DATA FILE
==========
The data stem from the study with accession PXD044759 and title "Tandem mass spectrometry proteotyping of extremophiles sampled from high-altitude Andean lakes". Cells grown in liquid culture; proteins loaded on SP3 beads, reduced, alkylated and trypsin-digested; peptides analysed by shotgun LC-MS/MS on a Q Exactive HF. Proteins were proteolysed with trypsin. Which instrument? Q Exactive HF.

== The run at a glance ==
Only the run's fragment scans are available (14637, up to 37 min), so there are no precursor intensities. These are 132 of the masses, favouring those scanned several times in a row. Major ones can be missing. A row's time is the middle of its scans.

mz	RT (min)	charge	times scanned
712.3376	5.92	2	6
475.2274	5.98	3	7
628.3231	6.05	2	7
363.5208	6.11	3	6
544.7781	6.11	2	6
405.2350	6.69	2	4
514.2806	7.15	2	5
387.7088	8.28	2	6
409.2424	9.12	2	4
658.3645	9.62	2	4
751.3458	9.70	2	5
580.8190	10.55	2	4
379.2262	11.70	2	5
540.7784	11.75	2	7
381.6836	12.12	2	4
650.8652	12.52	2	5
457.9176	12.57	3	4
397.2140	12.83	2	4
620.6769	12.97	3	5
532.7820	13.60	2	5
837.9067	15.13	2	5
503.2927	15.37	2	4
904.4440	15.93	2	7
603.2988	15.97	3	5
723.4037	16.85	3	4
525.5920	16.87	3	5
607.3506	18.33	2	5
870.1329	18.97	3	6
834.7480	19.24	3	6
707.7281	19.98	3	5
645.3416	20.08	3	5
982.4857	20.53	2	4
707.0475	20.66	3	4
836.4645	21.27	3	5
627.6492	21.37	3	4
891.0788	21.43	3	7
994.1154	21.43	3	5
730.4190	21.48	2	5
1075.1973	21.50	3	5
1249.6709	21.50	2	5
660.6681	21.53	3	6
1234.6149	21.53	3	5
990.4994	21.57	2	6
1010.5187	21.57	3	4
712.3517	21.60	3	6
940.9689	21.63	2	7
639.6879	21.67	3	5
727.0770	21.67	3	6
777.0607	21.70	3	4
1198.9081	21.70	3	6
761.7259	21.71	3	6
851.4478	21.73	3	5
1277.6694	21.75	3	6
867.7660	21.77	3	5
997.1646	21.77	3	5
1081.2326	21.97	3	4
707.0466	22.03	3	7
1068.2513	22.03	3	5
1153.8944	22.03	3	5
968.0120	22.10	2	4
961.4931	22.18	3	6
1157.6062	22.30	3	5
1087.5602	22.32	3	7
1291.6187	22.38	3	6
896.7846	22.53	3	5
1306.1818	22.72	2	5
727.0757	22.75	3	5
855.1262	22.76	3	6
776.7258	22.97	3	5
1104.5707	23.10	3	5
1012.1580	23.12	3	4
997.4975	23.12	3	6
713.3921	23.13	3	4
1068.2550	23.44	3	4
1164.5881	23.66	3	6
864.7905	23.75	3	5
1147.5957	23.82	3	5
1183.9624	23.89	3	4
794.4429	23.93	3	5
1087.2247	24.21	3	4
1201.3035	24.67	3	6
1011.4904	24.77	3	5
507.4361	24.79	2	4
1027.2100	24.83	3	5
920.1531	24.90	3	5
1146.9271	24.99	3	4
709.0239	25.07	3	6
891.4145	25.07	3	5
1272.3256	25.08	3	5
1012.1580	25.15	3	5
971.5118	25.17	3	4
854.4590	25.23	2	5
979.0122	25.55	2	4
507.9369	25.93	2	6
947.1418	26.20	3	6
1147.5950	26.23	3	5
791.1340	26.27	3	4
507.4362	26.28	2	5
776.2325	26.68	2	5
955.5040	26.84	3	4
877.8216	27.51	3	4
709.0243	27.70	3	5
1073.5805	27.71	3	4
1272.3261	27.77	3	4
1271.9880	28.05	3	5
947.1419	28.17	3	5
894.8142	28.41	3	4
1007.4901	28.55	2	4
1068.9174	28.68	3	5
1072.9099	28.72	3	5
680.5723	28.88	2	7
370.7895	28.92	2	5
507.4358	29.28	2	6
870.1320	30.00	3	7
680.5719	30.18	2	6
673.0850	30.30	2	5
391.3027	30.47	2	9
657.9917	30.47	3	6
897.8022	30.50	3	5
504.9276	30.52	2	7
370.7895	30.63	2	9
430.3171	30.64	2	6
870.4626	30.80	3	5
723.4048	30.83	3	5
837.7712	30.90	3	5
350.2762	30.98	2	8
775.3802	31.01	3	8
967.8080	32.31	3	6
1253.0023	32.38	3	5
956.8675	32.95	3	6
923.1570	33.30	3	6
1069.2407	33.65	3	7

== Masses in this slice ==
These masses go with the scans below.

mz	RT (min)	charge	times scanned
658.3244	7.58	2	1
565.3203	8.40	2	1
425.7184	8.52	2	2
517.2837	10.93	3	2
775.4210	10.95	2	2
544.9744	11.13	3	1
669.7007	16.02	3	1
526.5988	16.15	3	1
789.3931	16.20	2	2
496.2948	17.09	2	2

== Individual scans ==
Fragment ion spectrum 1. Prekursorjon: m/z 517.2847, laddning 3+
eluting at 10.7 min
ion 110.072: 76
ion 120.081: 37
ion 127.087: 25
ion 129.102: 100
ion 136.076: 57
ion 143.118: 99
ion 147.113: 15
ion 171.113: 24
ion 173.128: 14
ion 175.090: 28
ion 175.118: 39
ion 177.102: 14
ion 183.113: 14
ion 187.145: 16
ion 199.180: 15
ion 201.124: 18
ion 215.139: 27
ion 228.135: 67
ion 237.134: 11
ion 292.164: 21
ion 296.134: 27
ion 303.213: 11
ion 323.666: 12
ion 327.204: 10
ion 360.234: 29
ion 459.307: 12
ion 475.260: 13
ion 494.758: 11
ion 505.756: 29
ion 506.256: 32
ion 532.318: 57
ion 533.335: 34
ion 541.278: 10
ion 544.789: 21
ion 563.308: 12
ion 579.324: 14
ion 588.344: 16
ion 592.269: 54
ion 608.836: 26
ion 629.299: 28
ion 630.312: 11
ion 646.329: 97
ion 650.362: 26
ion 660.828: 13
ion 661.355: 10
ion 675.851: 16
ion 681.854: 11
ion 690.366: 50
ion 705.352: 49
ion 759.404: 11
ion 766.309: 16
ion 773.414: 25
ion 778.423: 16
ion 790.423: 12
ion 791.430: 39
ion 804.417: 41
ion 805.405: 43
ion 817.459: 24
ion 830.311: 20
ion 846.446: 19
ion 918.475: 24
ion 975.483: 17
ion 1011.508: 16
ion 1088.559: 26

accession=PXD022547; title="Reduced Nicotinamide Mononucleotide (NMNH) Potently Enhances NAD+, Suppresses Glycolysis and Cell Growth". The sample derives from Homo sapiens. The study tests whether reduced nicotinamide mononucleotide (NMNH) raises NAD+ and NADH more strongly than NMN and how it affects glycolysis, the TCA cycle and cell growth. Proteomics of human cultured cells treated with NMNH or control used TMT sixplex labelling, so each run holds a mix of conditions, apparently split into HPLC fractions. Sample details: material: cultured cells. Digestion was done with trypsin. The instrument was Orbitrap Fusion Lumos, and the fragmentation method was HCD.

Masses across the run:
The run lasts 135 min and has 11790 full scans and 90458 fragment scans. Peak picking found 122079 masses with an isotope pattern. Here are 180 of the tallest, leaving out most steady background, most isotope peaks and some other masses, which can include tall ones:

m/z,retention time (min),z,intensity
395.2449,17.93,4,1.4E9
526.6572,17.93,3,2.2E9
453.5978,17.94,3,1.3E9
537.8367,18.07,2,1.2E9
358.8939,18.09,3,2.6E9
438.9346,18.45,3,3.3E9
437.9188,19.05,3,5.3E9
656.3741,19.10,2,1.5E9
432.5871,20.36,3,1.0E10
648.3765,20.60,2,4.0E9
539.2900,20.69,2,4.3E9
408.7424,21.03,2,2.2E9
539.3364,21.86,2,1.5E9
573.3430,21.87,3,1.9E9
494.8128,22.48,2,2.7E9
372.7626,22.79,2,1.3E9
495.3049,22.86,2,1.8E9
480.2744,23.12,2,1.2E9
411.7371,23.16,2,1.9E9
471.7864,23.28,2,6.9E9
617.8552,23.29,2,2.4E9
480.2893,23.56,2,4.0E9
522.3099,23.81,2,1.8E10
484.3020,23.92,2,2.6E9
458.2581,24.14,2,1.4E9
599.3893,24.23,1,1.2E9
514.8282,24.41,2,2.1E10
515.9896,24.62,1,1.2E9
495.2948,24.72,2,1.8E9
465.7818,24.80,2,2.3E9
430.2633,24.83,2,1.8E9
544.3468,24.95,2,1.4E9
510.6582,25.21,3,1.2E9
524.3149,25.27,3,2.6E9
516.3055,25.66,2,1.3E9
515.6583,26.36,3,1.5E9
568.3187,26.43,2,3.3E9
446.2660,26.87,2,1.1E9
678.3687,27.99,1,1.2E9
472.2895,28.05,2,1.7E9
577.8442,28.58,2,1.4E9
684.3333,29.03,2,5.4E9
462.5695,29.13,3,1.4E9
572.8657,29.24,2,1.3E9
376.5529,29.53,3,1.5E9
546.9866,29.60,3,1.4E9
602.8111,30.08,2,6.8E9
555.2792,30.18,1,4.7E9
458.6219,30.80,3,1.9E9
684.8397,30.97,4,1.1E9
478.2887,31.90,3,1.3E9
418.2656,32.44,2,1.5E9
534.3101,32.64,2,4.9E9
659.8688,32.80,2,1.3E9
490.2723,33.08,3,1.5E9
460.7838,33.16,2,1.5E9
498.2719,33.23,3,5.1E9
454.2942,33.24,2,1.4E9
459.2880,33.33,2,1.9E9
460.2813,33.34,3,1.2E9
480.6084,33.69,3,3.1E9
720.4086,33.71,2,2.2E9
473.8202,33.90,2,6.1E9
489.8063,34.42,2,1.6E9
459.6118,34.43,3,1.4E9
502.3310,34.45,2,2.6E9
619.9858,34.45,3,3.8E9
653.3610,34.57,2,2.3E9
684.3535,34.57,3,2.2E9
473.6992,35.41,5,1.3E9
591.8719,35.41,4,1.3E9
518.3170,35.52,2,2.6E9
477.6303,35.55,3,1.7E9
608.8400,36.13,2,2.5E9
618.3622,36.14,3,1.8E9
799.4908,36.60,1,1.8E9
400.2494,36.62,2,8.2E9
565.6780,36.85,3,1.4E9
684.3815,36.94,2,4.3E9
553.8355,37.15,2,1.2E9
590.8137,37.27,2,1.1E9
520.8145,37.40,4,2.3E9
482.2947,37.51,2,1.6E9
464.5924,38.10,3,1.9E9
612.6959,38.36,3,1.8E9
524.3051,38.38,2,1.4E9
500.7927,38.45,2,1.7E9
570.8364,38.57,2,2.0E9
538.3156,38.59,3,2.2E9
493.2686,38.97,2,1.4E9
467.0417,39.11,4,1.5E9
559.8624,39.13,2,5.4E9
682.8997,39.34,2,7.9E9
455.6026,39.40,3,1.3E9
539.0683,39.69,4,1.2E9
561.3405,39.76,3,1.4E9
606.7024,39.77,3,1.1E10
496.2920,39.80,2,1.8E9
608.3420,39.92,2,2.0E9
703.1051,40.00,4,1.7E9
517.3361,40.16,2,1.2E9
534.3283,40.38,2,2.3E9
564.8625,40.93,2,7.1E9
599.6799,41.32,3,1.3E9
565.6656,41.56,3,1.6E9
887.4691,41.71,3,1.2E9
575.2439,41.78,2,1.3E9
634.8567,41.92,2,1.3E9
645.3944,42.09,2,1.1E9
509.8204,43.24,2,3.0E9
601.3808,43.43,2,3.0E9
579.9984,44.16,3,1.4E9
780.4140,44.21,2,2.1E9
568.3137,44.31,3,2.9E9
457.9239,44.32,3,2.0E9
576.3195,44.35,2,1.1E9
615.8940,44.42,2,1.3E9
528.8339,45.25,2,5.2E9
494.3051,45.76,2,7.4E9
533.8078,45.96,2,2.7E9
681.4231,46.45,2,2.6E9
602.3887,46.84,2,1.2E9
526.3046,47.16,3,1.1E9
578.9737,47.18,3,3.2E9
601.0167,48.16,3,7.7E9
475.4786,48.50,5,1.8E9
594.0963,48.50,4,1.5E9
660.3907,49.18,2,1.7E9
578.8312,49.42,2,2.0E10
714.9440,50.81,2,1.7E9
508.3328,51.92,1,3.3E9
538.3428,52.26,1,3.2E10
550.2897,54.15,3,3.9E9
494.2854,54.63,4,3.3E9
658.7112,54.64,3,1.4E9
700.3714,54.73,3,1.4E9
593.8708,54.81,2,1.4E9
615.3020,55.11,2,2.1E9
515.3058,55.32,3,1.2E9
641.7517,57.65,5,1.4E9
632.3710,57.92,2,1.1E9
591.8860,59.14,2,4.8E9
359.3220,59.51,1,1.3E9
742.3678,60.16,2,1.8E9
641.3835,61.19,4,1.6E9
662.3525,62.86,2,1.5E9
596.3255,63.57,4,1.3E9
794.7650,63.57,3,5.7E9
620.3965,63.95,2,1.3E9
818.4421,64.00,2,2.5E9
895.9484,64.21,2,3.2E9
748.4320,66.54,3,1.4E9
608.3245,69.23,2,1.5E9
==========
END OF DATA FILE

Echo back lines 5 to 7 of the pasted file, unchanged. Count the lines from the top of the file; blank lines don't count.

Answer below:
712.3376	5.92	2	6
475.2274	5.98	3	7
628.3231	6.05	2	7